Climate change devotees were confined to a remote meeting room, where they spent most of the day attempting to hammer out an acceptable compromise on climate change and wetlands, in line with the well known principle of “common but differentiated responsibilities.” Most were confident that agreement would be reached. “One day left,” several delegates were heard saying during the dinner, with some referring to the conference and others to the long awaited US election outcome.

ENB SUMMARY AND ANALYSIS: The Earth Negotiations Bulletin summary and analysis of Ramsar COP-10 will be available on Friday, 7 November 2008, online at: http://www.iisd.ca/ramsar/cop10/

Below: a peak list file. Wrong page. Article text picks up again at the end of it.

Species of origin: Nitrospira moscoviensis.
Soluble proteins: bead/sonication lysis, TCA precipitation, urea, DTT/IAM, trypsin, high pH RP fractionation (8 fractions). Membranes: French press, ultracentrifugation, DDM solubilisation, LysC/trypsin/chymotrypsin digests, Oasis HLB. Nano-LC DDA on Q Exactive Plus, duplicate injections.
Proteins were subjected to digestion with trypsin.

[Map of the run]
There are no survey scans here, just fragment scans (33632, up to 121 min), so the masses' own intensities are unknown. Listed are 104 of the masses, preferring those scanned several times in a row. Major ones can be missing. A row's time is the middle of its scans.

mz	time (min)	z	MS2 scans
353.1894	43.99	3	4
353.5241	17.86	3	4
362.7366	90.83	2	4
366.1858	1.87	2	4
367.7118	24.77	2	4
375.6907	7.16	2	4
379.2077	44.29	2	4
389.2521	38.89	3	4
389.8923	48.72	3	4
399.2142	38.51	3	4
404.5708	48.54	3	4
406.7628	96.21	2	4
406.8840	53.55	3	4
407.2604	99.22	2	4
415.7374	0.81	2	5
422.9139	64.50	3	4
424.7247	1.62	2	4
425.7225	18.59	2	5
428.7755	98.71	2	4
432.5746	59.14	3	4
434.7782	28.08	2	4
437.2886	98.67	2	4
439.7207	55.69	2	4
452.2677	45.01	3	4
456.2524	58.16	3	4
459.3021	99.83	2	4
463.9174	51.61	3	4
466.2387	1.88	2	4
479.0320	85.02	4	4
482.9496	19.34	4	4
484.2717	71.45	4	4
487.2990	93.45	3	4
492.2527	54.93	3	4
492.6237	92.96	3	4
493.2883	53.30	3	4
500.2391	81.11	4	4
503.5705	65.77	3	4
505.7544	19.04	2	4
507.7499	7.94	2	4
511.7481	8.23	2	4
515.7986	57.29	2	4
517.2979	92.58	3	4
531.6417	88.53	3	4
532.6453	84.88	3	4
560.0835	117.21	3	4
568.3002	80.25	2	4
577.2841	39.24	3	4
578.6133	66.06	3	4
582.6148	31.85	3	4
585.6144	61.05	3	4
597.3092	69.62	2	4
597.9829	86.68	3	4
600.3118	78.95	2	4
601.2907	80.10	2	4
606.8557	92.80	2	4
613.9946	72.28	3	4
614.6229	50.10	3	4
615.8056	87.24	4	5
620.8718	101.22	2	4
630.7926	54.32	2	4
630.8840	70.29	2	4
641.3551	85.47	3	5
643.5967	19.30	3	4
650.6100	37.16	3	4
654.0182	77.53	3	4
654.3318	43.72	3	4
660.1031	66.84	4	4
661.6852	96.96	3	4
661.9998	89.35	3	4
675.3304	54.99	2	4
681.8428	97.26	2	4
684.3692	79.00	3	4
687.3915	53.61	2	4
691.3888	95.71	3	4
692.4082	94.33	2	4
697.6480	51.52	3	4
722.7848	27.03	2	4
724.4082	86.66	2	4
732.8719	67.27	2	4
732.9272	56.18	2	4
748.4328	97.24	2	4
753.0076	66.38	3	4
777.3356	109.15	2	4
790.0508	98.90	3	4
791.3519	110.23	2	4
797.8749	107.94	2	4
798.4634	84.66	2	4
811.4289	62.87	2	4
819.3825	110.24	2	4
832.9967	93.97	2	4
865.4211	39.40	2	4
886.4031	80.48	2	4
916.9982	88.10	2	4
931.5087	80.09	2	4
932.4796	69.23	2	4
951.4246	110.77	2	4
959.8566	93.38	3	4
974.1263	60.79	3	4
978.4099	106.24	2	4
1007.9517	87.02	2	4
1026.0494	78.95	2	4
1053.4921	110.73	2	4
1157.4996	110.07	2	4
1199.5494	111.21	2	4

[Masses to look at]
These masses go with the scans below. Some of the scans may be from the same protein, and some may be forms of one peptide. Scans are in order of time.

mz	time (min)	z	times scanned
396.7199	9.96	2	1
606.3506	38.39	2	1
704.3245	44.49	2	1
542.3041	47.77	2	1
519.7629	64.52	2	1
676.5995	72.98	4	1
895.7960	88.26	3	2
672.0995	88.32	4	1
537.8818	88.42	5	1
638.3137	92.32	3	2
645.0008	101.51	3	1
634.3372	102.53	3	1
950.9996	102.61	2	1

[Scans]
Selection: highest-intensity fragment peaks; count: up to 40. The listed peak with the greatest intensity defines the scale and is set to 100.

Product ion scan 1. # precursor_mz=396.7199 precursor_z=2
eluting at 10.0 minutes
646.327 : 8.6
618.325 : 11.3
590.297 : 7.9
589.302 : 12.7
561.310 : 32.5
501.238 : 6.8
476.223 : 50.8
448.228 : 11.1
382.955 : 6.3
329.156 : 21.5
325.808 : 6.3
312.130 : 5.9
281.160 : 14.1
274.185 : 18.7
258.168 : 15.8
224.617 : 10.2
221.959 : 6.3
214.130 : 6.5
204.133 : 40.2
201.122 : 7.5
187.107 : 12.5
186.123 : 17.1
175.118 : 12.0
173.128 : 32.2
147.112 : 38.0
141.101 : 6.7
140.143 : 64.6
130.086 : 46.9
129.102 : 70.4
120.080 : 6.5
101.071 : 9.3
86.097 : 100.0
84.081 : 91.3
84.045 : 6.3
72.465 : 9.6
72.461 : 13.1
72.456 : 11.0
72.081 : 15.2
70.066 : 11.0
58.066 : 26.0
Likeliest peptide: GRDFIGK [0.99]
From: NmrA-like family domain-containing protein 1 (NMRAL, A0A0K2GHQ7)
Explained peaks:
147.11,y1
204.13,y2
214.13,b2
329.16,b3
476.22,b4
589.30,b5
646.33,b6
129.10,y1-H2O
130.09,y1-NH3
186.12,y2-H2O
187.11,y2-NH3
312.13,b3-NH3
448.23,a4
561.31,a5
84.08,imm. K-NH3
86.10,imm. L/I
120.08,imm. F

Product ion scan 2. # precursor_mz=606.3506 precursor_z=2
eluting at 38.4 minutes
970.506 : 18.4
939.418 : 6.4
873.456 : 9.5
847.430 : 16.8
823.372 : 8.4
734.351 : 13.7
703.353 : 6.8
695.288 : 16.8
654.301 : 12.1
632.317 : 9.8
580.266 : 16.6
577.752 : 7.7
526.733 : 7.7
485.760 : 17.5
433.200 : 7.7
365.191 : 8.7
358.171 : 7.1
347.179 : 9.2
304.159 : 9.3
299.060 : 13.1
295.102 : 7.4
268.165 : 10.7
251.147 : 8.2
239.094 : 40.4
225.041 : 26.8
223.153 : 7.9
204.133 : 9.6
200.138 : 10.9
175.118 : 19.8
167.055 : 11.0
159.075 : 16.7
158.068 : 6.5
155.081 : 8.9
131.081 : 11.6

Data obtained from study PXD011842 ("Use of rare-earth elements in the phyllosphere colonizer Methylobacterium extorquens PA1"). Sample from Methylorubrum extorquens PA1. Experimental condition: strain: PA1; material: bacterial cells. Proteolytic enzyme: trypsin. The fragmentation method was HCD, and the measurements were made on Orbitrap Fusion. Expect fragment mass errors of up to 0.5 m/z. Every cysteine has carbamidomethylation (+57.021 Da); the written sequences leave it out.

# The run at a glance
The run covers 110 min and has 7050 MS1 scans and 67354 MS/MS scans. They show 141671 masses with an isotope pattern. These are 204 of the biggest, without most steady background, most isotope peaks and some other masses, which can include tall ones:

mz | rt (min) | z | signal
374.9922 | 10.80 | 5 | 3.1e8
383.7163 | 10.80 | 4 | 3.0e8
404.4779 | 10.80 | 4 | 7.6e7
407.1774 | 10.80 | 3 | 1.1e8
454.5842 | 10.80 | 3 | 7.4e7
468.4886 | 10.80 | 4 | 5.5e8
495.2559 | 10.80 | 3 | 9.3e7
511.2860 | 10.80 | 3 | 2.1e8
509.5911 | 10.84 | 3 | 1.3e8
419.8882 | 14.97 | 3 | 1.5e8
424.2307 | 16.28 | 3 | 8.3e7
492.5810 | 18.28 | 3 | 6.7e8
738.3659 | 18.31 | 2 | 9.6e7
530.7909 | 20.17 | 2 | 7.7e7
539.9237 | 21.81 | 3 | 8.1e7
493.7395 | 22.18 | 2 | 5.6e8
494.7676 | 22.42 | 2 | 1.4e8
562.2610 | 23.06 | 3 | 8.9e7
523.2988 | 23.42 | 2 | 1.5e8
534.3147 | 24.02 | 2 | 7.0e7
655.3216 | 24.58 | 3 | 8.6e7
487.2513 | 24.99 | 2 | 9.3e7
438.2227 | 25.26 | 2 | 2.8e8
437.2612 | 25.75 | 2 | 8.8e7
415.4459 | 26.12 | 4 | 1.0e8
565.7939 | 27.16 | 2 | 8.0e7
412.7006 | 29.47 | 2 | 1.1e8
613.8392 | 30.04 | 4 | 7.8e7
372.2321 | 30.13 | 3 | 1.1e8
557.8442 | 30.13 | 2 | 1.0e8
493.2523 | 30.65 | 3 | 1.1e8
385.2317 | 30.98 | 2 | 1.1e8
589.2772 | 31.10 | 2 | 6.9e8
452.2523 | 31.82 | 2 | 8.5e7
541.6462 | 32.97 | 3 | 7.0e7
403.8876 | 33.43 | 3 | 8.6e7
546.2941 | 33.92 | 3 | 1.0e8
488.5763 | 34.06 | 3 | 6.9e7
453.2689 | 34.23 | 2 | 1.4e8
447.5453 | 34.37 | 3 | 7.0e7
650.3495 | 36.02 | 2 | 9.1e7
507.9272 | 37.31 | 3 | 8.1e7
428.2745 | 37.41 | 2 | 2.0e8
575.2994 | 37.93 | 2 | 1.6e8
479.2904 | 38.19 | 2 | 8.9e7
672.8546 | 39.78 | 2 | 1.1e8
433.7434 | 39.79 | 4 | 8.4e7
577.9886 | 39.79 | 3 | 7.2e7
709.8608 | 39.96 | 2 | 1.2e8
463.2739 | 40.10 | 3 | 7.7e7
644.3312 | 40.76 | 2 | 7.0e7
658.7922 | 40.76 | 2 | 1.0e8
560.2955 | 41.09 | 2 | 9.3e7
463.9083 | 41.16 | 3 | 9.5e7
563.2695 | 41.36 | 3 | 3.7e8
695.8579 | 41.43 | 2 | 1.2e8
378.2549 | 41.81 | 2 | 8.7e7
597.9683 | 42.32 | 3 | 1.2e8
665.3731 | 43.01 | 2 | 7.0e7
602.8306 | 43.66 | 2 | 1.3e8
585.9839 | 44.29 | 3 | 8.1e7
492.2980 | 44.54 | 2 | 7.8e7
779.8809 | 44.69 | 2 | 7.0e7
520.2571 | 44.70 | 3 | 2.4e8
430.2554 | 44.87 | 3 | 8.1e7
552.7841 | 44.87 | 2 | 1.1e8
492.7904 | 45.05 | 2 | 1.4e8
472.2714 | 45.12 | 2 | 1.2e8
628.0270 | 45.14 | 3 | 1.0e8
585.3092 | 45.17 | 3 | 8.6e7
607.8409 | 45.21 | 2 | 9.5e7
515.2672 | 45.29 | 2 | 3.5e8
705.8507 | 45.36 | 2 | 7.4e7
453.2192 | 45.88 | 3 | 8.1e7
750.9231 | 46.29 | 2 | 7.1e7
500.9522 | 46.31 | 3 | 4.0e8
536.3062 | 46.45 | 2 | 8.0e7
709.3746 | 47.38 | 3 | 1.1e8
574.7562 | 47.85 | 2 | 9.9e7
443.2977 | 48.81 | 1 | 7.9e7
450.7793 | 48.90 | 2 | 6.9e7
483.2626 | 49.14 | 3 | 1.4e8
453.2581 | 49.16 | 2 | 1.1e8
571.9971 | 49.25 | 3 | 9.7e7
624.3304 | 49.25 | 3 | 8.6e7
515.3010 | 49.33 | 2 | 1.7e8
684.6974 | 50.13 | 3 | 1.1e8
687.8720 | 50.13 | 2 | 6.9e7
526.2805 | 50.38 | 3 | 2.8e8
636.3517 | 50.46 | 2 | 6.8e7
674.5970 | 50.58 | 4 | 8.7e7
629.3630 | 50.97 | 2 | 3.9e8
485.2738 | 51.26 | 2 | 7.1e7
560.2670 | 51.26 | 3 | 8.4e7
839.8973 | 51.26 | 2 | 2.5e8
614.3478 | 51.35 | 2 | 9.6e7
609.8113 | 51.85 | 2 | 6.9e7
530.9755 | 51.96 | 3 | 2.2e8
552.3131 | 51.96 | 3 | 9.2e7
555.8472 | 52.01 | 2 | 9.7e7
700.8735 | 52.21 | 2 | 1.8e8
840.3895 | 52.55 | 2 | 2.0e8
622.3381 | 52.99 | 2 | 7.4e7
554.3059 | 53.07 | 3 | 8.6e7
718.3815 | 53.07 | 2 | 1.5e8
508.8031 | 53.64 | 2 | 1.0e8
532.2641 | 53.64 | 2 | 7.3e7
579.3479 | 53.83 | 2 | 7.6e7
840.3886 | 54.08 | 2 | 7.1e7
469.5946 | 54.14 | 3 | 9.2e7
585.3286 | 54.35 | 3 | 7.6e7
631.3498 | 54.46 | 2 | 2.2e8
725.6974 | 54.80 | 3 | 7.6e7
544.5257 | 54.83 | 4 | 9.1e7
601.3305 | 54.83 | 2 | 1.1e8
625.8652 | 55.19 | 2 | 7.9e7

This issue of the Earth Negotiations Bulletin © <enb@iisd.org> is written and edited by Imran Habib Ahmad, Asheline Appleton, Stefan Jungcurt, Ph.D., Leila Mead, and Renata Rubian. The Digital Editor is Dan Birchall. The Editor is Pamela S. Chasek, Ph.D. <pam@iisd.org> and the Director of IISD Reporting Services is Langston James “Kimo” Goree VI <kimo@iisd.org>. The Sustaining Donors of the Bulletin are the United Kingdom (through the Department for International Development - DFID), the Government of the United States of America (through the Department of State Bureau of Oceans and International Environmental and Scientific Affairs), the Government of Canada (through CIDA), the Danish Ministry of Foreign Affairs, the German Federal Ministry for Economic Cooperation and Development (BMZ), the German Federal Ministry for the Environment, Nature Conservation and Nuclear Safety (BMU), the Netherlands Ministry of Foreign Affairs, the European Commission (DG-ENV), and the Italian Ministry for the Environment, Land and Sea. General Support for the Bulletin during 2008 is provided by the Norwegian Ministry of Foreign Affairs, the Government of Australia, the Austrian Federal Ministry of Agriculture, Forestry, Environment and Water Management, the Ministry of Environment of Sweden, the New Zealand Ministry of Foreign Affairs and Trade, SWAN International, Swiss Federal Office for the Environment (FOEN), the Finnish Ministry for Foreign Affairs, the Japanese Ministry of Environment (through the Institute for Global Environmental Strategies - IGES), the Japanese Ministry of Economy, Trade and Industry (through the Global Industrial and Social Progress Research Institute - GISPRI) and the United Nations Environment Programme (UNEP). Funding for translation of the Bulletin into French has been provided by the International Organization of the Francophonie (IOF). Funding for the translation of the Bulletin into Spanish has been provided by the Ministry of Environment of Spain. The opinions expressed in the Bulletin are those of the authors and do not necessarily reflect the views of IISD or other donors. Excerpts from the Bulletin may be used in non-commercial publications with appropriate academic citation. For information on the Bulletin, including requests to provide reporting services, contact the Director of IISD Reporting Services at <kimo@iisd.org>, +1-646-536-7556 or 300 East 56th St., 11A, New York, New York 10022, USA. The ENB Team at Ramsar COP10 can be contacted by e-mail at <stefan@iisd.org>.